By Ray Stern
By Ray Stern
By New Times
By Amy Silverman
By Stephen Lemons
By Stephen Lemons
By Monica Alonzo
By Chris Parker
Schafer's fans are not cultish or dogmatic, and she emphasizes "finding your own truth." Professional skeptics, however, still find Schafer's dispensing of such pop mysticism troubling.
"People should be in constant touch with reality," says Paul Kurtz, chairman of the Committee for the Scientific Investigation of Claims of the Paranormal, which publishes Skeptical Inquirer. "It's one thing to enjoy novels or science fiction, it's another to believe that it's true. I think it is harmful when you have a modern, technology-advanced society given to a whole number of myths and superstitions and have a religious commitment to them."
Kurtz continues: "[It's most common in] places with a heavy influx of population. When people are moving, they don't have roots, so they tend to flock to [non-traditional beliefs]. You used to get them in California, now you get them in Arizona and New Mexico and Boulder, Colorado."
If a person has disturbing beliefs about alien contact or advancing technology and they live in the Valley, they might get referred to psychologist Ruth Hover, a fellow believer who hosts a monthly support group for alien abductees (or "experiencers," as the less-traumatized like to call themselves).
"It's a huge amount of people in the population -- it's absolutely staggering," Hover says. "Depending on your point of view, we're either on the fringe or the leading edge.
"Most of them who come in would like you to give them a psychiatric diagnostic; they would dearly love for you to say they're crazy. Because then you could just give them a pill and make them feel better, but you can't. We also get a lot of people with delusional disorders, but that's partly a result of getting referrals -- because if you're just a hypnotherapist, you can't screen out the flakes."
At a recent support-group meeting, about a dozen patients that Hover considers bona fide experiencers shared their memories, compared "implant marks" as though they were showing off tattoos and viewed a Fox News segment of a January UFO sighting in Illinois.
One participant, Cindy Robinson, is a nurse who also attended Schafer's seminar and claims a history of government harassment and surveillance.
"Back in the '60s, they were institutionalizing people who talked about this," Robinson says. "Nowadays at least we can talk about it [in a support group], take it apart and figure out that something else happened or whatnot."
All the participants, like the audience at Schafer's seminar and Schafer herself, have a strong feeling of impending "disclosure" -- that social acceptance and public validation is just around the corner, and they remind each other that Art Bell declared this the year of no more government cover-ups.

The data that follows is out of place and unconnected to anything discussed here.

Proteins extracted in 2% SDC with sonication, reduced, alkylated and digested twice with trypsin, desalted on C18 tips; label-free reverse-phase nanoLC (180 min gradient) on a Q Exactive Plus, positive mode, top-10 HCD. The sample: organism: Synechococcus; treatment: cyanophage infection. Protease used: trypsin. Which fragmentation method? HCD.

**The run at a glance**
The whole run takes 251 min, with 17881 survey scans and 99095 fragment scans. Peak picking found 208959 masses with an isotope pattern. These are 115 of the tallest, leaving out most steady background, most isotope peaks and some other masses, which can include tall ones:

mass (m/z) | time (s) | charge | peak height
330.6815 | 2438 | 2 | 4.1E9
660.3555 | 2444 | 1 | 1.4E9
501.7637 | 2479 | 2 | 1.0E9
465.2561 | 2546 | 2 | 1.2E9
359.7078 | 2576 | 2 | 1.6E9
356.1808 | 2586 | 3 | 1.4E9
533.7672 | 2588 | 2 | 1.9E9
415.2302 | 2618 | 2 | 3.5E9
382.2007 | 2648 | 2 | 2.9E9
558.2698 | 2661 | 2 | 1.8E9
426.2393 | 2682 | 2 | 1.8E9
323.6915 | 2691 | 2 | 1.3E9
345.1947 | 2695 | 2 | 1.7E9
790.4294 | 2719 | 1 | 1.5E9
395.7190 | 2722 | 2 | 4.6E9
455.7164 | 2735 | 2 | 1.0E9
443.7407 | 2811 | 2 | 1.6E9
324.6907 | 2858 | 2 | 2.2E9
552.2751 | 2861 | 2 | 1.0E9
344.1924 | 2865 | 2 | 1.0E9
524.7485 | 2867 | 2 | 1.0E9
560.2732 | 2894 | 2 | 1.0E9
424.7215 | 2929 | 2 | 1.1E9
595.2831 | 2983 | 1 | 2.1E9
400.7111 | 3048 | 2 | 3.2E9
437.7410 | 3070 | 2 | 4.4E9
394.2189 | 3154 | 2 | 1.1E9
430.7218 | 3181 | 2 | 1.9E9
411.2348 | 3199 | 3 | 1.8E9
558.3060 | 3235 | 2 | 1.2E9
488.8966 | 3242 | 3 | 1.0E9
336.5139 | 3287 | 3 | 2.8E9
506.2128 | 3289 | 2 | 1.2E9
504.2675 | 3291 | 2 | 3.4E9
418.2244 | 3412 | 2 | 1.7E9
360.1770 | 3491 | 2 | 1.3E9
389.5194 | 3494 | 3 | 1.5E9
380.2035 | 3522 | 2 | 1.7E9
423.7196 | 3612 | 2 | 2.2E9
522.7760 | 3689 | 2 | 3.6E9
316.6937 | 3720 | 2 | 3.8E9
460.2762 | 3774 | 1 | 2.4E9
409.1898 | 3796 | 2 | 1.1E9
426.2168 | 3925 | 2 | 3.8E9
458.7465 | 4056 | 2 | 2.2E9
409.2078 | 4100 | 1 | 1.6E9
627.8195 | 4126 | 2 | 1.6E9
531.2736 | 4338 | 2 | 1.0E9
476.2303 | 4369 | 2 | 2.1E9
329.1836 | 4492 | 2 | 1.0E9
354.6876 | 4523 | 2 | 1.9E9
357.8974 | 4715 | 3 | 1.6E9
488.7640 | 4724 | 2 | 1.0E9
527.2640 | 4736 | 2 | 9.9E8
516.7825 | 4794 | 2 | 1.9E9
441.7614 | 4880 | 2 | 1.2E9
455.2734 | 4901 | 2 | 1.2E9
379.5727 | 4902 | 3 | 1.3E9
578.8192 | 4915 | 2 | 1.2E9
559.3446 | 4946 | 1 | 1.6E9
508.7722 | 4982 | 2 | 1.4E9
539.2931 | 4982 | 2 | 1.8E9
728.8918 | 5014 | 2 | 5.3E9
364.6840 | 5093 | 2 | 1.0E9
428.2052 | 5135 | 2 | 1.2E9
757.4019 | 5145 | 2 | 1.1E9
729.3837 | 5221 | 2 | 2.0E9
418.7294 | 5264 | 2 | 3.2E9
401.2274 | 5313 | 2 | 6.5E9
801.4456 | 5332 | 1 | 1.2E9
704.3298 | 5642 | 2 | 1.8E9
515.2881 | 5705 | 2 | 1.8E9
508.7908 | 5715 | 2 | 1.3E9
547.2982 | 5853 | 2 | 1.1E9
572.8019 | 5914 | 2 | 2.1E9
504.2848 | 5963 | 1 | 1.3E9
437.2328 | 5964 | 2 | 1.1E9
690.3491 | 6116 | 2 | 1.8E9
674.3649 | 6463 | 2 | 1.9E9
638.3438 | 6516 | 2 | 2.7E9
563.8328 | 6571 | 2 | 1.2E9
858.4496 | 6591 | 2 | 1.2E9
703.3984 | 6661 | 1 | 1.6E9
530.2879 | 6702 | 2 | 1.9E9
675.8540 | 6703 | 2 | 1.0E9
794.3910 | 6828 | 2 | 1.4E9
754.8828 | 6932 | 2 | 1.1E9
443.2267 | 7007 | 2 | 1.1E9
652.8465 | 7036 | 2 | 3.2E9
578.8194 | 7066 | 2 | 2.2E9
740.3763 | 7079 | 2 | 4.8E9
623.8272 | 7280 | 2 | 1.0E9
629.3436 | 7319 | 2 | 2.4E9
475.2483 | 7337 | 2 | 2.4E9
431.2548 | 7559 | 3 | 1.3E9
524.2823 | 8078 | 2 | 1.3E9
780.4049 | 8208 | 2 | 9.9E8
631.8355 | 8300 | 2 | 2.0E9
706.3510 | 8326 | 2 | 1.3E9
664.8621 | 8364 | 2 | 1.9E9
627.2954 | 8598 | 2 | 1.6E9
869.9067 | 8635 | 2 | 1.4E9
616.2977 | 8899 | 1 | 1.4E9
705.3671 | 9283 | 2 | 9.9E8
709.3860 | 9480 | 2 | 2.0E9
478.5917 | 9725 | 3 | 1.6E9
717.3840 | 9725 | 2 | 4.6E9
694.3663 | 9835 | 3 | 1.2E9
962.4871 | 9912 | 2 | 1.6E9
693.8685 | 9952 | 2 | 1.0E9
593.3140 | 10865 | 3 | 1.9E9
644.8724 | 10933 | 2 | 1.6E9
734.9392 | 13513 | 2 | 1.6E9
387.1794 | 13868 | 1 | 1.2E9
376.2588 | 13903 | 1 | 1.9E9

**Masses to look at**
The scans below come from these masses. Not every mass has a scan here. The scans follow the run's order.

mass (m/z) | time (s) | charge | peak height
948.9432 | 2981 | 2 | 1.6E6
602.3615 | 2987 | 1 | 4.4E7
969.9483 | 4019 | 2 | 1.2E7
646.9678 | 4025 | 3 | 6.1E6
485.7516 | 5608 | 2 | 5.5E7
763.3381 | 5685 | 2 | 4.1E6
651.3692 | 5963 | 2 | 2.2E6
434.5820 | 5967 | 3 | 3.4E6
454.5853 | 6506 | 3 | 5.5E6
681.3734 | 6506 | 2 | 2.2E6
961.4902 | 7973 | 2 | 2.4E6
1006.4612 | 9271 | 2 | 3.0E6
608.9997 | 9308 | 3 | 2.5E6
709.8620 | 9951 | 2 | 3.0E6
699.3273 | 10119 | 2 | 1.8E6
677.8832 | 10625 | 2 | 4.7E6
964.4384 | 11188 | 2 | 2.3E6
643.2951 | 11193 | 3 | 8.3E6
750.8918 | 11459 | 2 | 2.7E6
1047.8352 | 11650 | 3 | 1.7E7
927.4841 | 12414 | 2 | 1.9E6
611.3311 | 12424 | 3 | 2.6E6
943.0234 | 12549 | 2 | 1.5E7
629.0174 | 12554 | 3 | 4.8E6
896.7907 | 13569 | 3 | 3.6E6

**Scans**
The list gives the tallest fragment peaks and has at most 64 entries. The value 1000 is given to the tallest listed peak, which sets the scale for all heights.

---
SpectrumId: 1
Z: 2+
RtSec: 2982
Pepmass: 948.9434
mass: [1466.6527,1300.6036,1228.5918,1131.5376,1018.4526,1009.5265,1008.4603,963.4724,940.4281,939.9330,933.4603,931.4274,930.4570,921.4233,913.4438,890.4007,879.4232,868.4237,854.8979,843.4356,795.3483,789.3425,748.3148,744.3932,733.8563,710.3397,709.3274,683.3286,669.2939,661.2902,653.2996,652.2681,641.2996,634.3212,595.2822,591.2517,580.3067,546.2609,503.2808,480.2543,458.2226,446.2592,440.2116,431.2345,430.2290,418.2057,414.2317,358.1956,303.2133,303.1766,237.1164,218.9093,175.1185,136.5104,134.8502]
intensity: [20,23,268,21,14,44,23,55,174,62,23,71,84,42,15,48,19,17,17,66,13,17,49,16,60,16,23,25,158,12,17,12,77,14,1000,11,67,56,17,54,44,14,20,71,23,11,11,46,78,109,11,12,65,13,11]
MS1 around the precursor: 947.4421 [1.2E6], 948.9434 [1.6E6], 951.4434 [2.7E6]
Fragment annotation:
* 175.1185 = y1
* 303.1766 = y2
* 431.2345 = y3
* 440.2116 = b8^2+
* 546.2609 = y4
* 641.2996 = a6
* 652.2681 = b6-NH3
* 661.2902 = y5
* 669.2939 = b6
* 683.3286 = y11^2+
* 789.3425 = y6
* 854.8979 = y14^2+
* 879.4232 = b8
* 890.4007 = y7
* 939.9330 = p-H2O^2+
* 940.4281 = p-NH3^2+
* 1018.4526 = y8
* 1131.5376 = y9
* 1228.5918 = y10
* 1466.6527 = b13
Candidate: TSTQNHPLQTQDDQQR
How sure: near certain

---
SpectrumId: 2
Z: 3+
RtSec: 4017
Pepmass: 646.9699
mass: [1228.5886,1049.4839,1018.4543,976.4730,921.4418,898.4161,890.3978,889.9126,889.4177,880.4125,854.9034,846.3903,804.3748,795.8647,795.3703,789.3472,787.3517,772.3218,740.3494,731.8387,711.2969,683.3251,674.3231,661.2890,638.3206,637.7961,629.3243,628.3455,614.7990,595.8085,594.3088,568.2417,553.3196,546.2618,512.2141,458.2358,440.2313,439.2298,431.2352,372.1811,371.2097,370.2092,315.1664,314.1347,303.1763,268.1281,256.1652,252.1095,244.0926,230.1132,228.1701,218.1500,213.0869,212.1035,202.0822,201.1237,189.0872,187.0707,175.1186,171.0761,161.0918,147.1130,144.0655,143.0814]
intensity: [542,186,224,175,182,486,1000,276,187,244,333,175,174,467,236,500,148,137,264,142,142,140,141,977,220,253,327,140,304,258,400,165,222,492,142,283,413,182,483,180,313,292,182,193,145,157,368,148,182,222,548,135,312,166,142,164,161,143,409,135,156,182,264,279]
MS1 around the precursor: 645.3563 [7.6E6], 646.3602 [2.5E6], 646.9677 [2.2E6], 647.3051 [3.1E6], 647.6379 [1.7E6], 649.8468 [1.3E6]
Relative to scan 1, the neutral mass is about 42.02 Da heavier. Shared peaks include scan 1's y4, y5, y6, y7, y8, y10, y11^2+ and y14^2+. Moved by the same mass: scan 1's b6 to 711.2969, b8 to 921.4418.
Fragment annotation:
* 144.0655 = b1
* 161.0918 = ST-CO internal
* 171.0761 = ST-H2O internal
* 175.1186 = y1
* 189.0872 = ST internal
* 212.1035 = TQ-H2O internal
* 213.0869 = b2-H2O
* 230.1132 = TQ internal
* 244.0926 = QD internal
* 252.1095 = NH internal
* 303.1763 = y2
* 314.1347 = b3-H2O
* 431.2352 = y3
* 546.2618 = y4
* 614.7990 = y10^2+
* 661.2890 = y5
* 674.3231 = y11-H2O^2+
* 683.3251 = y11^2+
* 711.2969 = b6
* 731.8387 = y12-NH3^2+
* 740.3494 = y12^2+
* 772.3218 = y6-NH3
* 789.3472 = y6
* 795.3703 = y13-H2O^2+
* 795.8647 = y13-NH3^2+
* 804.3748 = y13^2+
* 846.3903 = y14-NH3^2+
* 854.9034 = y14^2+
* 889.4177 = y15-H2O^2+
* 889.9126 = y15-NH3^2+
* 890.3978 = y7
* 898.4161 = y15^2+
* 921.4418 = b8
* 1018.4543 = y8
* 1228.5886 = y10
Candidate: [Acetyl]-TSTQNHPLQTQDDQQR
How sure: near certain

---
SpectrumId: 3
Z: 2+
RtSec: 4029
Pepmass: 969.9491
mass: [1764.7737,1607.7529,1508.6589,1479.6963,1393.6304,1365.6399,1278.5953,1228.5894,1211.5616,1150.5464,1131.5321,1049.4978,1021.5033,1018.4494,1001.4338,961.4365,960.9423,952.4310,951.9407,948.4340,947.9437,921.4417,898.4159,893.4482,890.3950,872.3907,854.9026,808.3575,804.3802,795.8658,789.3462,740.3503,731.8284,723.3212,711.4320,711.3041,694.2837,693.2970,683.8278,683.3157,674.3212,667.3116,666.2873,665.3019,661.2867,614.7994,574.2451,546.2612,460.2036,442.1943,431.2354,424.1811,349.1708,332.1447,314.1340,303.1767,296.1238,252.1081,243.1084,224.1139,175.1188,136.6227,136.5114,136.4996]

"I always think of Columbus, when he first decided the world's not flat, it's round," Hover says to her group. "That was a very painful position for him to be in. Just like you all are in the very painful position where if you share your thinking, or your experience, none of you would have jobs. You'd all be on Art Bell, you'd all be ridiculed."
On Art Bell and ridiculed -- like Marcia Schafer.
Except Schafer claims her contact experiences are very different than those described in Hover's support group. Her aliens are teaching her about the universe, she says, and empowering her to be a smarter and more spiritual person.
Such contact sessions usually occur at Schafer's home.
Schafer lives along an outer edge of South Phoenix sprawl, among a group of tract homes where all the streets have two-word compound nature names such as Foxfire and Ambercreek. From her bedroom, she has a view of the South Mountain antennae array that looks so much like a UFO from downtown Phoenix at night.
Her decor is disappointingly fashionable and practical. There are no black-velvet unicorn paintings or power pyramids, just New York Times wrappers and home-office software. In her backyard, however, there are smooth river rocks positioned on each corner of her patio table. When asked what the rocks do, Schafer gives an amused look.
"They keep the tablecloth on," she says.
Schafer's cats, Galileo and Socrates, play on the patio. Both are named after revolutionary thinkers who were persecuted for their beliefs, something Schafer says had never occurred to her.
There are no witnesses to Schafer's nocturnal extraterrestrial encounters. Her boyfriend -- longtime Phoenix UFO figurehead Bob Dean -- has a separate room.
Dean says that many in the UFO community who claim paranormal experiences are not credible, they're fooling themselves -- but not Schafer.
"When I first met Marcia, I was impressed by her bottom-line stability. She's not one of those airy-fairy people," Dean says. "And so I listen to what she tells me, and I don't snicker, and I don't put her down. I think what she's getting is legitimate."
For years the phenomena of alien abductions perplexed psychologists and researchers, who failed to find a suitable explanation for obviously traumatized patients claiming such similar experiences. Today most therapists consider abductions to be a condition called sleep paralysis, where a person awakes, unable to move, and experiences strange sounds and flashing lights. In last year's publication of The Abduction Enigma: The Truth Behind the Mass Alien Abductions of the Late 20th Century, the authors concluded that most so-called alien abductees are rather imaginative folks who are suffering from sleep paralysis after watching one too many sci-fi films.